Tag Archives: life’s brevity

““All people are like grass, and all their faithfulness is like the flowers of the field. . .  The grass withers and the flowers fall, but the word of our God endures forever.”  (Isaiah 40:6b, 8, NIV)

In the spring of each year, we are reminded of the splendor of nature as lawns and fields green-up; and flowers add color to every scene.  It is wonderful to behold, but we know it lasts only for a season — even if it is repeated next spring.

Isaiah reminds us that we, too, are like the grass and the flowers: Magnificent in many ways, but also fleeting.  In the context of more than 6,000 years of recorded history, our singular 70 or 80 years of life is less than a dim flash.

Isaiah also reminds us that though we are less than a vapor, God’s word endures for all of time and eternity.  If we desire any permanence in what we do or say, it must be enveloped in and consistent with God’s word.  Such consistency comes only through the reading and the heeding of scripture.  – Luther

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“As a father has compassion on his children, so the Lord has compassion on those who fear him; for he knows how we are formed, he remembers that we are dust.”  (Psalm 103:13-14, NIV)

The Merriam-Webster dictionary defines “compassion” as “sympathetic consciousness of others’ distress together with a desire to alleviate it.”

To begin to see ourselves as God see us is the first step toward a new frontier of compassion toward others.  To regard ourselves as something other than “dust” — that is, as transitory and humble — is to ignore the lessons of history, the evidence of biology, and the propositions of theology.

We may be able to fool ourselves as to our true make-up because everything seems to be going our way (something the scriptures refer to as “the pride of life”).  However, if we see ourselves as God sees us, we come not only to realize what we are not, but to the realization of Who God is.  It is in such a place that we apprehend the “fear” (also translated as the “reverence”) of the Lord.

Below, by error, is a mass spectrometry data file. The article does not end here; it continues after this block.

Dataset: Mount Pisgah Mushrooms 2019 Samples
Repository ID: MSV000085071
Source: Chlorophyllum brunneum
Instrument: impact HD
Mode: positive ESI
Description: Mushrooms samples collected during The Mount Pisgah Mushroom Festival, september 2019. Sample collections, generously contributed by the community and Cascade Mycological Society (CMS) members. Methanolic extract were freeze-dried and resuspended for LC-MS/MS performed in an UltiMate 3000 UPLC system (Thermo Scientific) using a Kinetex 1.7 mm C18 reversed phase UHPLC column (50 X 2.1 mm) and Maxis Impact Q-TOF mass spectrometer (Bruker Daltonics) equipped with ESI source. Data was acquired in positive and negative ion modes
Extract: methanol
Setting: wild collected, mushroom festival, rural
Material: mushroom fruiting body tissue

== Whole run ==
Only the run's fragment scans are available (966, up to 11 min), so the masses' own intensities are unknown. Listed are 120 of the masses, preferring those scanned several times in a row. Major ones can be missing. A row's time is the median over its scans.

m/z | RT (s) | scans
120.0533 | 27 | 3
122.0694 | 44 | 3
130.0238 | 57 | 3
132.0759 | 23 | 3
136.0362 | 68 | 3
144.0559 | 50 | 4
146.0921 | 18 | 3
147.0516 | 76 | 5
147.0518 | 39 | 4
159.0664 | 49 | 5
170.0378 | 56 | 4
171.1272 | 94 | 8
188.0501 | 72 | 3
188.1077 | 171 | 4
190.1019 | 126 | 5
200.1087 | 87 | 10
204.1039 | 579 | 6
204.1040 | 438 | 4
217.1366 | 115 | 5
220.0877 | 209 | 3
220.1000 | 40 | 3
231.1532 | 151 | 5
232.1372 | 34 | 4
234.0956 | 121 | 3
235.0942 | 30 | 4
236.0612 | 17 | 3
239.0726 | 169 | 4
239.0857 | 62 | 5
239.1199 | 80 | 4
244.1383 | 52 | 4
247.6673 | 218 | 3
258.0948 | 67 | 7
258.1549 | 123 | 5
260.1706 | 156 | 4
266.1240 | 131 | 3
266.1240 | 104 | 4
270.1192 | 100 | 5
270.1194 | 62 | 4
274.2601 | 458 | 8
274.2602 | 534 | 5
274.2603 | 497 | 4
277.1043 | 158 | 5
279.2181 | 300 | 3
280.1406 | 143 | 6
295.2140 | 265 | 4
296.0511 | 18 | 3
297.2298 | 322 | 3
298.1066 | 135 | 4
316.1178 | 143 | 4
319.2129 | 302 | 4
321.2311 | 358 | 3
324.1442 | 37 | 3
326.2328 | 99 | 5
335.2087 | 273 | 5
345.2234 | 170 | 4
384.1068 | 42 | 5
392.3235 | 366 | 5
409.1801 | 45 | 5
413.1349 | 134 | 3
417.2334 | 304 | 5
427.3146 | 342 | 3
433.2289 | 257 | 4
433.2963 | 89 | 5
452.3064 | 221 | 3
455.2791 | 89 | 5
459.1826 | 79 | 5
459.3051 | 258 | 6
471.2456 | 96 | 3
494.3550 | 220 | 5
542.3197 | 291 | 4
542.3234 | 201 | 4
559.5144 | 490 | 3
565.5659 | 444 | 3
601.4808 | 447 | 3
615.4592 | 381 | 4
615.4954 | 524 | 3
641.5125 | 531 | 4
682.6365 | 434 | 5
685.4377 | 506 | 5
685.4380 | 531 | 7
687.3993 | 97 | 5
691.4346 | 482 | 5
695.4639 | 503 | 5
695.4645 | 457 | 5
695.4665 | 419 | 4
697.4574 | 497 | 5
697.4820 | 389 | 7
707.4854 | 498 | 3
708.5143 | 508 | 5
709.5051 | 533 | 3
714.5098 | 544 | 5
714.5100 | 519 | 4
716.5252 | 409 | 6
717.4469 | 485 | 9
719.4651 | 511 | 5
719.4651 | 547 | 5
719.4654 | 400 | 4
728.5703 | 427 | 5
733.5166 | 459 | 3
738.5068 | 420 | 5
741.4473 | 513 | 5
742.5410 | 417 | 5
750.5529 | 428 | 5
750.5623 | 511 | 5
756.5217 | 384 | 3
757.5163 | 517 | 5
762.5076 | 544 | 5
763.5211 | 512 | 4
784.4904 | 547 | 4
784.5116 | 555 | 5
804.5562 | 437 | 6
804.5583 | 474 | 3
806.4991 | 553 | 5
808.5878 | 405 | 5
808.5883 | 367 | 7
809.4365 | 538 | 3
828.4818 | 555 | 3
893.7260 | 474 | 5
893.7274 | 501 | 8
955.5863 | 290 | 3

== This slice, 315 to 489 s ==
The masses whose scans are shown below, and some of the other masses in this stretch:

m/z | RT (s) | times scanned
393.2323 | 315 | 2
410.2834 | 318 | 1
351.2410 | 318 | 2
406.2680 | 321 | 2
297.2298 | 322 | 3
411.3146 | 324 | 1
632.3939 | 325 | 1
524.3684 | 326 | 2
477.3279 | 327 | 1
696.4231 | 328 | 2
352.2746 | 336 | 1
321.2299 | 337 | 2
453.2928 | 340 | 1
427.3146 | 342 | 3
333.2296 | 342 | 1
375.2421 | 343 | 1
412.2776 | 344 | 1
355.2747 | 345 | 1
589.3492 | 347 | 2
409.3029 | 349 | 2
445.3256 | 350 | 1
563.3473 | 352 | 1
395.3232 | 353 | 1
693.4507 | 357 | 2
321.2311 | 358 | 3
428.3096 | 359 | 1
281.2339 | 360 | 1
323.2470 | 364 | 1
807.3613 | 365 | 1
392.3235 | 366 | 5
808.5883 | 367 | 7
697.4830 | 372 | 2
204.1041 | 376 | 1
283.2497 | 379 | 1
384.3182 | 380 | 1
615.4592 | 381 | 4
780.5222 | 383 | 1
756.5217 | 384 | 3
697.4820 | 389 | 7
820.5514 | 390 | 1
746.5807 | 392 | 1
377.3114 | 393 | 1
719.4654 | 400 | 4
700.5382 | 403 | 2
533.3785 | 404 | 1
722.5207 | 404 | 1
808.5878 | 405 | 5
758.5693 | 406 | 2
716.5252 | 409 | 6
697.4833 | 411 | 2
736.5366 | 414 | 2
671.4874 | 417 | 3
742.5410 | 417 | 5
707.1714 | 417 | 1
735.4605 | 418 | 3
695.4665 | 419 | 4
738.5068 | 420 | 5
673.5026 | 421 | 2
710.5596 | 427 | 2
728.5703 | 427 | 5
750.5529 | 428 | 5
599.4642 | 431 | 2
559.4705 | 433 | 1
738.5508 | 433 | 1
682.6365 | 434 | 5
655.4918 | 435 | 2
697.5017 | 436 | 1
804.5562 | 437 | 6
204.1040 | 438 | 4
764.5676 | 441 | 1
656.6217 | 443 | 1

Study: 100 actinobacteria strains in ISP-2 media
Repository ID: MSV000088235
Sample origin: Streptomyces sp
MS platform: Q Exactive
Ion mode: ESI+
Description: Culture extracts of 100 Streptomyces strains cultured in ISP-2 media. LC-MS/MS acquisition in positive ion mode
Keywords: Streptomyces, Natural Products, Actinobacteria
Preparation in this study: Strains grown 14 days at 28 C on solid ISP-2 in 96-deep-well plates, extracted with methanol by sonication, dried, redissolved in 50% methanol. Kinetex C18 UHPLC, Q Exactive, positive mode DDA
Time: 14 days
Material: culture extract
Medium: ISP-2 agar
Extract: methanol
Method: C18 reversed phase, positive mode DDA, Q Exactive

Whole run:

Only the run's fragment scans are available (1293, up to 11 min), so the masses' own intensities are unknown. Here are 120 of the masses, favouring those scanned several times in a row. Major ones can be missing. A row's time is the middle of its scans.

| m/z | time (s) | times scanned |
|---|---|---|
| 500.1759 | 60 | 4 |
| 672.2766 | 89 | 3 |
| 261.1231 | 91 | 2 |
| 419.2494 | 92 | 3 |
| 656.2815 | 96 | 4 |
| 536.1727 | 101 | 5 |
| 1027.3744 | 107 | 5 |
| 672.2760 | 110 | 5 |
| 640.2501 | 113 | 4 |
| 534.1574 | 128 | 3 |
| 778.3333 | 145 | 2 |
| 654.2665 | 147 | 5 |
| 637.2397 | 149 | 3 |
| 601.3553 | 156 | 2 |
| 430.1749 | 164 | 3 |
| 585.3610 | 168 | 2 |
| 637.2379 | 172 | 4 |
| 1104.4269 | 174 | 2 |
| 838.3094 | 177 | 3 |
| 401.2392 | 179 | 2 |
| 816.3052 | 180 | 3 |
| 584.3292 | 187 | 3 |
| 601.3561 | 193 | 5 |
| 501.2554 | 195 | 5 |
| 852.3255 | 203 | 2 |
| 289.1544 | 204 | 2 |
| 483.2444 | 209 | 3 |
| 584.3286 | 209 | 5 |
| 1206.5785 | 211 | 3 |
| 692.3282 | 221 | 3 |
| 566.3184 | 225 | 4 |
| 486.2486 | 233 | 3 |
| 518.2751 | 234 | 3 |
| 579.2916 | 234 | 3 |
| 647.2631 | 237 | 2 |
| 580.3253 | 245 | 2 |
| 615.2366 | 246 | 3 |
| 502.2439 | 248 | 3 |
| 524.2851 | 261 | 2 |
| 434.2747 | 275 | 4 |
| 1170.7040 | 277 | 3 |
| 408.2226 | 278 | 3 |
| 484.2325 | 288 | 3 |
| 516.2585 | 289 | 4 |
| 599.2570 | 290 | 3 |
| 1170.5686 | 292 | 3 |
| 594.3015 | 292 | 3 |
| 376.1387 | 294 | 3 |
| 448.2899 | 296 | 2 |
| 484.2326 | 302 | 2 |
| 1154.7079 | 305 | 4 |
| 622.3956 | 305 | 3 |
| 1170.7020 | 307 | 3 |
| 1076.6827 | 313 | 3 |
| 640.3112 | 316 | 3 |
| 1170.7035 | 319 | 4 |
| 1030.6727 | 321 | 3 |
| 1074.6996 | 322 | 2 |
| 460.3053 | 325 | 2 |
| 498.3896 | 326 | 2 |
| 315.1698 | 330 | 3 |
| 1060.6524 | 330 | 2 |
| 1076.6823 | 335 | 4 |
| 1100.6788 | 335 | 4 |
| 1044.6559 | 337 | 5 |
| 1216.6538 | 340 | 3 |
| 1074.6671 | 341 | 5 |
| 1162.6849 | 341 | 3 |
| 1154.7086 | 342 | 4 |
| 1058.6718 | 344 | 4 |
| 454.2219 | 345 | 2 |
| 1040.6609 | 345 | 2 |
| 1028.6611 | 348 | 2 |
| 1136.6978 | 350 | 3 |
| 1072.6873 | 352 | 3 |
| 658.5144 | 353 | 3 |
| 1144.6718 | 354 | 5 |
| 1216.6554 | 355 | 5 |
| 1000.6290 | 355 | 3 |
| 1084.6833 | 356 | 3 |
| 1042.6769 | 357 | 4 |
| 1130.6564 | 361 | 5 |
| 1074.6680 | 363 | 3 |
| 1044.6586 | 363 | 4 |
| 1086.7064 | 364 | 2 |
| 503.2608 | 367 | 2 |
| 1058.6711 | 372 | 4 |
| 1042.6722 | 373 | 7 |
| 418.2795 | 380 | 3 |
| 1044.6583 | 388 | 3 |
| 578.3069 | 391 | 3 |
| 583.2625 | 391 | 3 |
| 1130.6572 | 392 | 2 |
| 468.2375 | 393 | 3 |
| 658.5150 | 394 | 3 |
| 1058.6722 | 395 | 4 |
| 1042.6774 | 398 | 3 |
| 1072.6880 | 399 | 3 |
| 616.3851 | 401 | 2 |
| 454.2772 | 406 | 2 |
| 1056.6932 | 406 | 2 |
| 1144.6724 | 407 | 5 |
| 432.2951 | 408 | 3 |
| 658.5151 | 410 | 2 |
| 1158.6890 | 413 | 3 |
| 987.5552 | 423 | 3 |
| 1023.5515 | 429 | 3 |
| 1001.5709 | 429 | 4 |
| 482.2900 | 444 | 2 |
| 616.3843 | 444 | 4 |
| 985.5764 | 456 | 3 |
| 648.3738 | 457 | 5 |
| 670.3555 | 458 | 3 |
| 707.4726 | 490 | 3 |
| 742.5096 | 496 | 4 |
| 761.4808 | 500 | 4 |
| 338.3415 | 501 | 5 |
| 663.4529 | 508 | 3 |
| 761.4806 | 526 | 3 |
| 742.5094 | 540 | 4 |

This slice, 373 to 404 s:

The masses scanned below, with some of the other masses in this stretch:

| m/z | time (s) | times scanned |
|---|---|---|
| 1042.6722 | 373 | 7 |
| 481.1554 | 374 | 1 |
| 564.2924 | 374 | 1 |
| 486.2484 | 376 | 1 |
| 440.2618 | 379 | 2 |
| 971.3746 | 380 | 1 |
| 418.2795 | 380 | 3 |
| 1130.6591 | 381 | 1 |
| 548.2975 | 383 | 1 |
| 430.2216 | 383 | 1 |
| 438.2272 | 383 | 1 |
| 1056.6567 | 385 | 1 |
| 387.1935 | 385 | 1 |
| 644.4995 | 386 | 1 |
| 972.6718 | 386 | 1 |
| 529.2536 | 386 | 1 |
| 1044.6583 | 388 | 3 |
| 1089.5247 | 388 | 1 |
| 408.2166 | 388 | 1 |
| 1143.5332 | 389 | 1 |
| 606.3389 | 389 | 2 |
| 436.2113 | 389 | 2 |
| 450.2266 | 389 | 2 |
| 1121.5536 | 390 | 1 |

The psalmist says that it is upon such people that the Lord’s compassion rests.  God sent His only begotten Son, Jesus, as His “sympathetic consciousness” of our distress.  The cross of Jesus is His sole and solitary plan to alleviate that distress.  The resurrection of Jesus is God’s guarantee.  – Luther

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“Lord, reveal to me the end of my life and the number of my days. Let me know how short-lived I am. You, indeed, have made my days short in length, and my life span as nothing in Your sight. Yes, every mortal man is only a vapor. Selah.” (Psalms 39:4-5, HCSB)

It may hurt our ego to think of ourselves as vapors; a wisp of life; appearing then disappearing in the blink of an eye, but against the vast backdrop of time and human history, that is what we are.

Yet, too often we act as if we are going to inhabit the earth indefinitely.  We ignore the wisdom of the bumper sticker: “Life is short. Eternity is long.”

In today’s scripture, David asked God to remind him of the brevity of this life. Indeed, as believers in Jesus, we do have life after life.  But let the reality of our small, short, life-span — and the reminder of each day’s obituaries — provoke us to be recklessly gracious to others; increasingly shrewd in our evaluation of the things that shall pass and the things that shall endure; and more obedient to our heavenly Father in all things.  – Luther

 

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